Lowering the drinking age: Increasing their Lifespan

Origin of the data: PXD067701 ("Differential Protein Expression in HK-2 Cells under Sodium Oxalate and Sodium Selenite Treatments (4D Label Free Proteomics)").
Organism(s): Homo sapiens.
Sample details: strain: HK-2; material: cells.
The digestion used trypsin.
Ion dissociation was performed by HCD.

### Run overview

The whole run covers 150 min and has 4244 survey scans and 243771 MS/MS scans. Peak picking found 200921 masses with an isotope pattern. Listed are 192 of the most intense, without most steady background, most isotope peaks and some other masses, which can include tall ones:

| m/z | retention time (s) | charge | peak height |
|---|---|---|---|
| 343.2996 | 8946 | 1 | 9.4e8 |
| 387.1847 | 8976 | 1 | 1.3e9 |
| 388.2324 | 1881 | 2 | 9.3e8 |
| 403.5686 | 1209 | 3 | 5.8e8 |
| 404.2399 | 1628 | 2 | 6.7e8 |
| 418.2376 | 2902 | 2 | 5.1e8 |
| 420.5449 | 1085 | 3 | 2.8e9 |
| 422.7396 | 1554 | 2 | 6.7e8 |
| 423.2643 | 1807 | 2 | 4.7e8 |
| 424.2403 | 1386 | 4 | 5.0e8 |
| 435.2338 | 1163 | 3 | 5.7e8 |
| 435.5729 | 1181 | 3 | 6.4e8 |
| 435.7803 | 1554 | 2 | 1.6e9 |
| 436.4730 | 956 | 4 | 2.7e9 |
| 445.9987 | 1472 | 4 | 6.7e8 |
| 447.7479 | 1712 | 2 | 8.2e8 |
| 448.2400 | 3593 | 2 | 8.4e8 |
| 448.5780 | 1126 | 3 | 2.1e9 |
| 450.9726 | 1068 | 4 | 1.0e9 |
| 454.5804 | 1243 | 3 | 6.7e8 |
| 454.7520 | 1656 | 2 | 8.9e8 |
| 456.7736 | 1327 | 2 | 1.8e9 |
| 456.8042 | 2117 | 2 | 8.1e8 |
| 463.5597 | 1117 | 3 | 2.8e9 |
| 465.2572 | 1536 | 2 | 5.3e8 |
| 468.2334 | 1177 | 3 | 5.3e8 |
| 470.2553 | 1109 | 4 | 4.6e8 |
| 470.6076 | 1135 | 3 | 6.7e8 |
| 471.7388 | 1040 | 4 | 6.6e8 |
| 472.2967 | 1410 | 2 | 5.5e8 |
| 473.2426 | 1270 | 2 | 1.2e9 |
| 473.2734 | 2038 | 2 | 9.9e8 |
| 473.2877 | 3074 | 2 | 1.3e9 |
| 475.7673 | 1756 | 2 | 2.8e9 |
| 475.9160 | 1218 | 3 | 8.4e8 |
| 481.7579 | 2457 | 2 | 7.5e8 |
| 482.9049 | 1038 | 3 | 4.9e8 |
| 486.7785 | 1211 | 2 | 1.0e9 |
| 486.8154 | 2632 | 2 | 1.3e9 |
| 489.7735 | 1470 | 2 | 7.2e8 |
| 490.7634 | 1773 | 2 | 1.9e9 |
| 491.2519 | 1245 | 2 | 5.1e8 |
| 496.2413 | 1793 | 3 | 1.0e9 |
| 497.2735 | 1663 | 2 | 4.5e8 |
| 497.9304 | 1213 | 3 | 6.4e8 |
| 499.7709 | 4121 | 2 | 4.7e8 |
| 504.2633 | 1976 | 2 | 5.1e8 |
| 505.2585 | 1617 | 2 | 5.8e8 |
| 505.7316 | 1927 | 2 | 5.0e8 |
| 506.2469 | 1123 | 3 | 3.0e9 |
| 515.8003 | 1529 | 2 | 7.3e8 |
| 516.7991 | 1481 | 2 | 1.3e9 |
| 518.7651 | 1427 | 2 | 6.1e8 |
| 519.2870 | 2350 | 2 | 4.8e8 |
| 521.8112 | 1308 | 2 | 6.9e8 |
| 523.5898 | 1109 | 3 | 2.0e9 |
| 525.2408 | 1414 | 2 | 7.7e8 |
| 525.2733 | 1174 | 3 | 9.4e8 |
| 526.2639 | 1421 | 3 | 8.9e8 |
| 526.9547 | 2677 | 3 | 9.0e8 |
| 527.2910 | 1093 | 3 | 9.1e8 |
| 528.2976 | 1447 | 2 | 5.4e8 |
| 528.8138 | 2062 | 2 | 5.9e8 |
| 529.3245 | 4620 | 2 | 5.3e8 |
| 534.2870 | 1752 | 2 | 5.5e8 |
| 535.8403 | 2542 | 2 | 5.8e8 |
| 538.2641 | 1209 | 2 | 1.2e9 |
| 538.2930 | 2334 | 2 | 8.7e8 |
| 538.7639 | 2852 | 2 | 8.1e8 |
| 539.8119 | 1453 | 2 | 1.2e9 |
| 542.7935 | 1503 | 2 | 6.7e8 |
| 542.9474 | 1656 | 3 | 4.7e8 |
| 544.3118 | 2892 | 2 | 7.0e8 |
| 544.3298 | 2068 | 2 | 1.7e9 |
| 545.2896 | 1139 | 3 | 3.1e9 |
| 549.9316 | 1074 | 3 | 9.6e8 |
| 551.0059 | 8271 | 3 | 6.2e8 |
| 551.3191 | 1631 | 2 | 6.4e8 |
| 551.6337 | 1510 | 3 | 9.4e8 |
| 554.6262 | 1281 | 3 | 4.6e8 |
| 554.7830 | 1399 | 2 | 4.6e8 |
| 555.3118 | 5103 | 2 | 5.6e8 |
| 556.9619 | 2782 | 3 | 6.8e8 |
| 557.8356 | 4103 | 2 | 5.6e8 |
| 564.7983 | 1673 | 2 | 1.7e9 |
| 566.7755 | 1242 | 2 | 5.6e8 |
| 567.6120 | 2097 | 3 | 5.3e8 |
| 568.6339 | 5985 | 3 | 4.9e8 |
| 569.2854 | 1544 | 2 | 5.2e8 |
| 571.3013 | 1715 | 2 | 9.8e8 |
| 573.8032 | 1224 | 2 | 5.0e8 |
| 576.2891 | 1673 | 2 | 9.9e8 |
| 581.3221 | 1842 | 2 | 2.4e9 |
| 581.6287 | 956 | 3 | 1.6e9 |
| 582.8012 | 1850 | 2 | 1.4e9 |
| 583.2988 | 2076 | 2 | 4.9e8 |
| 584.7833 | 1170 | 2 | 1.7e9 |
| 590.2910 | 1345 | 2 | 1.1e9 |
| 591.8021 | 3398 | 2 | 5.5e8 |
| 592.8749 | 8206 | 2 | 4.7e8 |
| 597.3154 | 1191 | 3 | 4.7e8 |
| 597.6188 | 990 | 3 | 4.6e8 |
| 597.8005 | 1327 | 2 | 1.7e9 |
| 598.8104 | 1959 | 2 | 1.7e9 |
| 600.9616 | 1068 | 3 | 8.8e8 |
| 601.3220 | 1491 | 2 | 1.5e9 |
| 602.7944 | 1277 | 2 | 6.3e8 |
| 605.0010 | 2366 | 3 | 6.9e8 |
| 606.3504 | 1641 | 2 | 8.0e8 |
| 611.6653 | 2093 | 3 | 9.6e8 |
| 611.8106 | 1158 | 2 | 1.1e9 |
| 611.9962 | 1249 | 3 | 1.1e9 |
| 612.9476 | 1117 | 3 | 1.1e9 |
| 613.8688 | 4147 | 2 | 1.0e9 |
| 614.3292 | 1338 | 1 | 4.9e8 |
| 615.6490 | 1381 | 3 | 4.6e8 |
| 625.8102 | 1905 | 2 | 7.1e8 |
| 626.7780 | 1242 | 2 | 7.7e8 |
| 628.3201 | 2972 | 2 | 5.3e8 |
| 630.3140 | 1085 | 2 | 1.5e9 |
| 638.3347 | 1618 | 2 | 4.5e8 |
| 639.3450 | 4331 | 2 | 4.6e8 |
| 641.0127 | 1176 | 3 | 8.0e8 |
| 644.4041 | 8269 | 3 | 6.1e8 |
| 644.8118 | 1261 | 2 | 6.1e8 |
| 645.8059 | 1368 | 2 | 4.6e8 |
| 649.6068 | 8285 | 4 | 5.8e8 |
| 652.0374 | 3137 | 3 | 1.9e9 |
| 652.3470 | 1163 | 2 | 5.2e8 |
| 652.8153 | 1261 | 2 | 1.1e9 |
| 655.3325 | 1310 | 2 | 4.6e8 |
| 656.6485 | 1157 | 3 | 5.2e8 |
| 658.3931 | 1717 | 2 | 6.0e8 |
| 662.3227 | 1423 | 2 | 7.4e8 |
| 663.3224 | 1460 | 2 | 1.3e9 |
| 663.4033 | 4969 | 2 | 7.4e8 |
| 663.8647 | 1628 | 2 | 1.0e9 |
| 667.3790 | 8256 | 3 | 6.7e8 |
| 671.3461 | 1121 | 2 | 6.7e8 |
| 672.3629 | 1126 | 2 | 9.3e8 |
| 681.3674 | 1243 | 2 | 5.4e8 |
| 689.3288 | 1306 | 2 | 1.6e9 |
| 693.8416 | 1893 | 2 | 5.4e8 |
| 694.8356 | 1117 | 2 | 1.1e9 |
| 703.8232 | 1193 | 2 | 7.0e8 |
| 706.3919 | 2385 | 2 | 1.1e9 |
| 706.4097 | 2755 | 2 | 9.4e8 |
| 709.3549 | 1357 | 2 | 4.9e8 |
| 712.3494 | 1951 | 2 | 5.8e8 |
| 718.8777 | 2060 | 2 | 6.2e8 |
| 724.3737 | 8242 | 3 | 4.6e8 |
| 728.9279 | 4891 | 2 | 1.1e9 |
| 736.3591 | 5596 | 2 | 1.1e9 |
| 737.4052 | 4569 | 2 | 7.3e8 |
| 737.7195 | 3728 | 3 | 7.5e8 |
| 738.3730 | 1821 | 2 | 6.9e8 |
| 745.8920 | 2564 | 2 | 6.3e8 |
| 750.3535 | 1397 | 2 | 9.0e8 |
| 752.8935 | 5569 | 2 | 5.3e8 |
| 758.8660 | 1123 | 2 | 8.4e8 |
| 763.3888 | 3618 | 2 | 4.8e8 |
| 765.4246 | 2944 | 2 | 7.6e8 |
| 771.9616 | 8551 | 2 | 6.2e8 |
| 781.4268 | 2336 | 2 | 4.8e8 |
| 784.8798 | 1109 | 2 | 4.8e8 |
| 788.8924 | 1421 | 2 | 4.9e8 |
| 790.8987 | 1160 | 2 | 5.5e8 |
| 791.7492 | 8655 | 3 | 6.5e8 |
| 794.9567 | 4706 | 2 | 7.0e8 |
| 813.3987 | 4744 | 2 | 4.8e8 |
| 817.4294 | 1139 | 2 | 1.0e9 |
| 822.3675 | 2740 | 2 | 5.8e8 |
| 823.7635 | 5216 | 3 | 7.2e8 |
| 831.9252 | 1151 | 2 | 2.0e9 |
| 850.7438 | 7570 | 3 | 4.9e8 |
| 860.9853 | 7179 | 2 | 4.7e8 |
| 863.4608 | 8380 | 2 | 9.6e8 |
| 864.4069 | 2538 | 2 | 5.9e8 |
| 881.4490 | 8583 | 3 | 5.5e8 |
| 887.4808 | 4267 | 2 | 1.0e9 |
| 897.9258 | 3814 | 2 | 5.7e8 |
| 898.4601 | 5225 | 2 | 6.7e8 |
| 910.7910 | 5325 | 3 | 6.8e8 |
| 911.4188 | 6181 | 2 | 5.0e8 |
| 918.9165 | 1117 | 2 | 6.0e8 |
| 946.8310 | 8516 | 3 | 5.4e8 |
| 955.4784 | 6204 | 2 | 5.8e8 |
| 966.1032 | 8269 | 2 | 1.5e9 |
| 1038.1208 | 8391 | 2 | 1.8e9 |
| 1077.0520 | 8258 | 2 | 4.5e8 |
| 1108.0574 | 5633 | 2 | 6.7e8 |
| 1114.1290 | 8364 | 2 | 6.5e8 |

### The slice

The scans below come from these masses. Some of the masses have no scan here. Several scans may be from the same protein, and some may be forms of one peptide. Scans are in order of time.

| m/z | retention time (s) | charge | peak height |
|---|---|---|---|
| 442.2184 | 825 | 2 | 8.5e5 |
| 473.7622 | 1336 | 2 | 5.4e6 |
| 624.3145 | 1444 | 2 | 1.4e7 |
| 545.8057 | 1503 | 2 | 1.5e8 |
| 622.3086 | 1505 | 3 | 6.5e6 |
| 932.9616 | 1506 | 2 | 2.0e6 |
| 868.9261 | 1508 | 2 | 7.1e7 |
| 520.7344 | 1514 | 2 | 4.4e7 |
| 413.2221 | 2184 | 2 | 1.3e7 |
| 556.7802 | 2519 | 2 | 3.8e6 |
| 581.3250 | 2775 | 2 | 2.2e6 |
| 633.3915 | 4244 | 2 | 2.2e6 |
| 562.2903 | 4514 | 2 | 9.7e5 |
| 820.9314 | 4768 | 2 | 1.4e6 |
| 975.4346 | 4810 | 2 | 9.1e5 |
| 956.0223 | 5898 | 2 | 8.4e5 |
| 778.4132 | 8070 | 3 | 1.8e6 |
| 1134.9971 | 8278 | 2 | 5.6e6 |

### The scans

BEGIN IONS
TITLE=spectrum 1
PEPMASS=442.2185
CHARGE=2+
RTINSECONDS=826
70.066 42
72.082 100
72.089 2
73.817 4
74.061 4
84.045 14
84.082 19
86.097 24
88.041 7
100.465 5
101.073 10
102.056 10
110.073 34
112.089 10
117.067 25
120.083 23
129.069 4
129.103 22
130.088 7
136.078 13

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Before the year of 1975, the minimum legal drinking age (MLDA) was set at eighteen. It wasn’t until 1984 when the National Minimum Drinking Age Act was passed which required the States to set the MLDA at twenty-one causing no one under the age of twenty-one to be able to consume or purchase alcohol. States that did not comply faced a reduction in highway funds under the Federal Highway Aid Act. Many can argue that ever since the drinking age was set at a higher age limit, there have been less reports of death due to intoxication, both on the road and off the road (Mooney). Young adults between the ages of eighteen and twenty are still developing many parts of their brain and if they begin to consume alcohol at such an early age, it can thwart their developmental process. Another problem that can arise from lowering the drinking age is that if people begin drinking at an earlier age they can become more susceptible to diseases caused by alcohol consumption. The minimum legal drinking age should remain at twenty-one because it will decrease alcohol abuse among young adults, developmental growth will not be affected at such an early age, and people will not be at such a high risk for disease caused by alcoholism. There was a time in the United States where young adults between the ages of eighteen and twenty were allowed to consume or purchase alcohol. According to Alexander C. Wagenaar’s article, Effects of Minimum Drinking Age Laws…, “during the early 1970s a trend to lower the drinking age to eighteen, nineteen, or twenty began in the United States, providing many natural experiments. As a result of research, evidence indicating that traffic crashes among youth increased following lowering of the legal age, a citizens’ effort beg... ... middle of paper ... ...e span and giving them a healthier life. Works Cited Adapted from WHO’s Global Burden of Disease study (Rehmet al 2004), Alcohol in Europe Anderson P, Baumber B, Institute of Alcohol Studies, UK June 2006 "Alcohol Linked to 75,000 U.S. Deaths a Year." Msnbc.com. N.p., 25 June 2005. Web. 18 Jan. 2014. "Alcohol's damaging effects on the brain." ALCOHOL'S DAMAGING EFFECTS ON THE BRAIN. N.p., n.d. Web. 20 Jan. 2014. Feature, David FreemanWebMD. "Health Risks of Alcohol: 12 Health Problems Associated with Chronic Heavy Drinking." WebMD. WebMD, n.d. Web. 19 Jan. 2014. Wagenaar, Alexander C. "Effects of Minimum Drinking Age Laws: Review and Analyses of the Literature from 1960 to 2000." Effects of Minimum Drinking Age Laws. N.p., n.d. Web. 20 Jan. 2014. Watson, Stephanie. "How Alcoholism Works." HowStuffWorks. HowStuffWorks.com, 08 June 2005. Web. 20 Jan. 2014.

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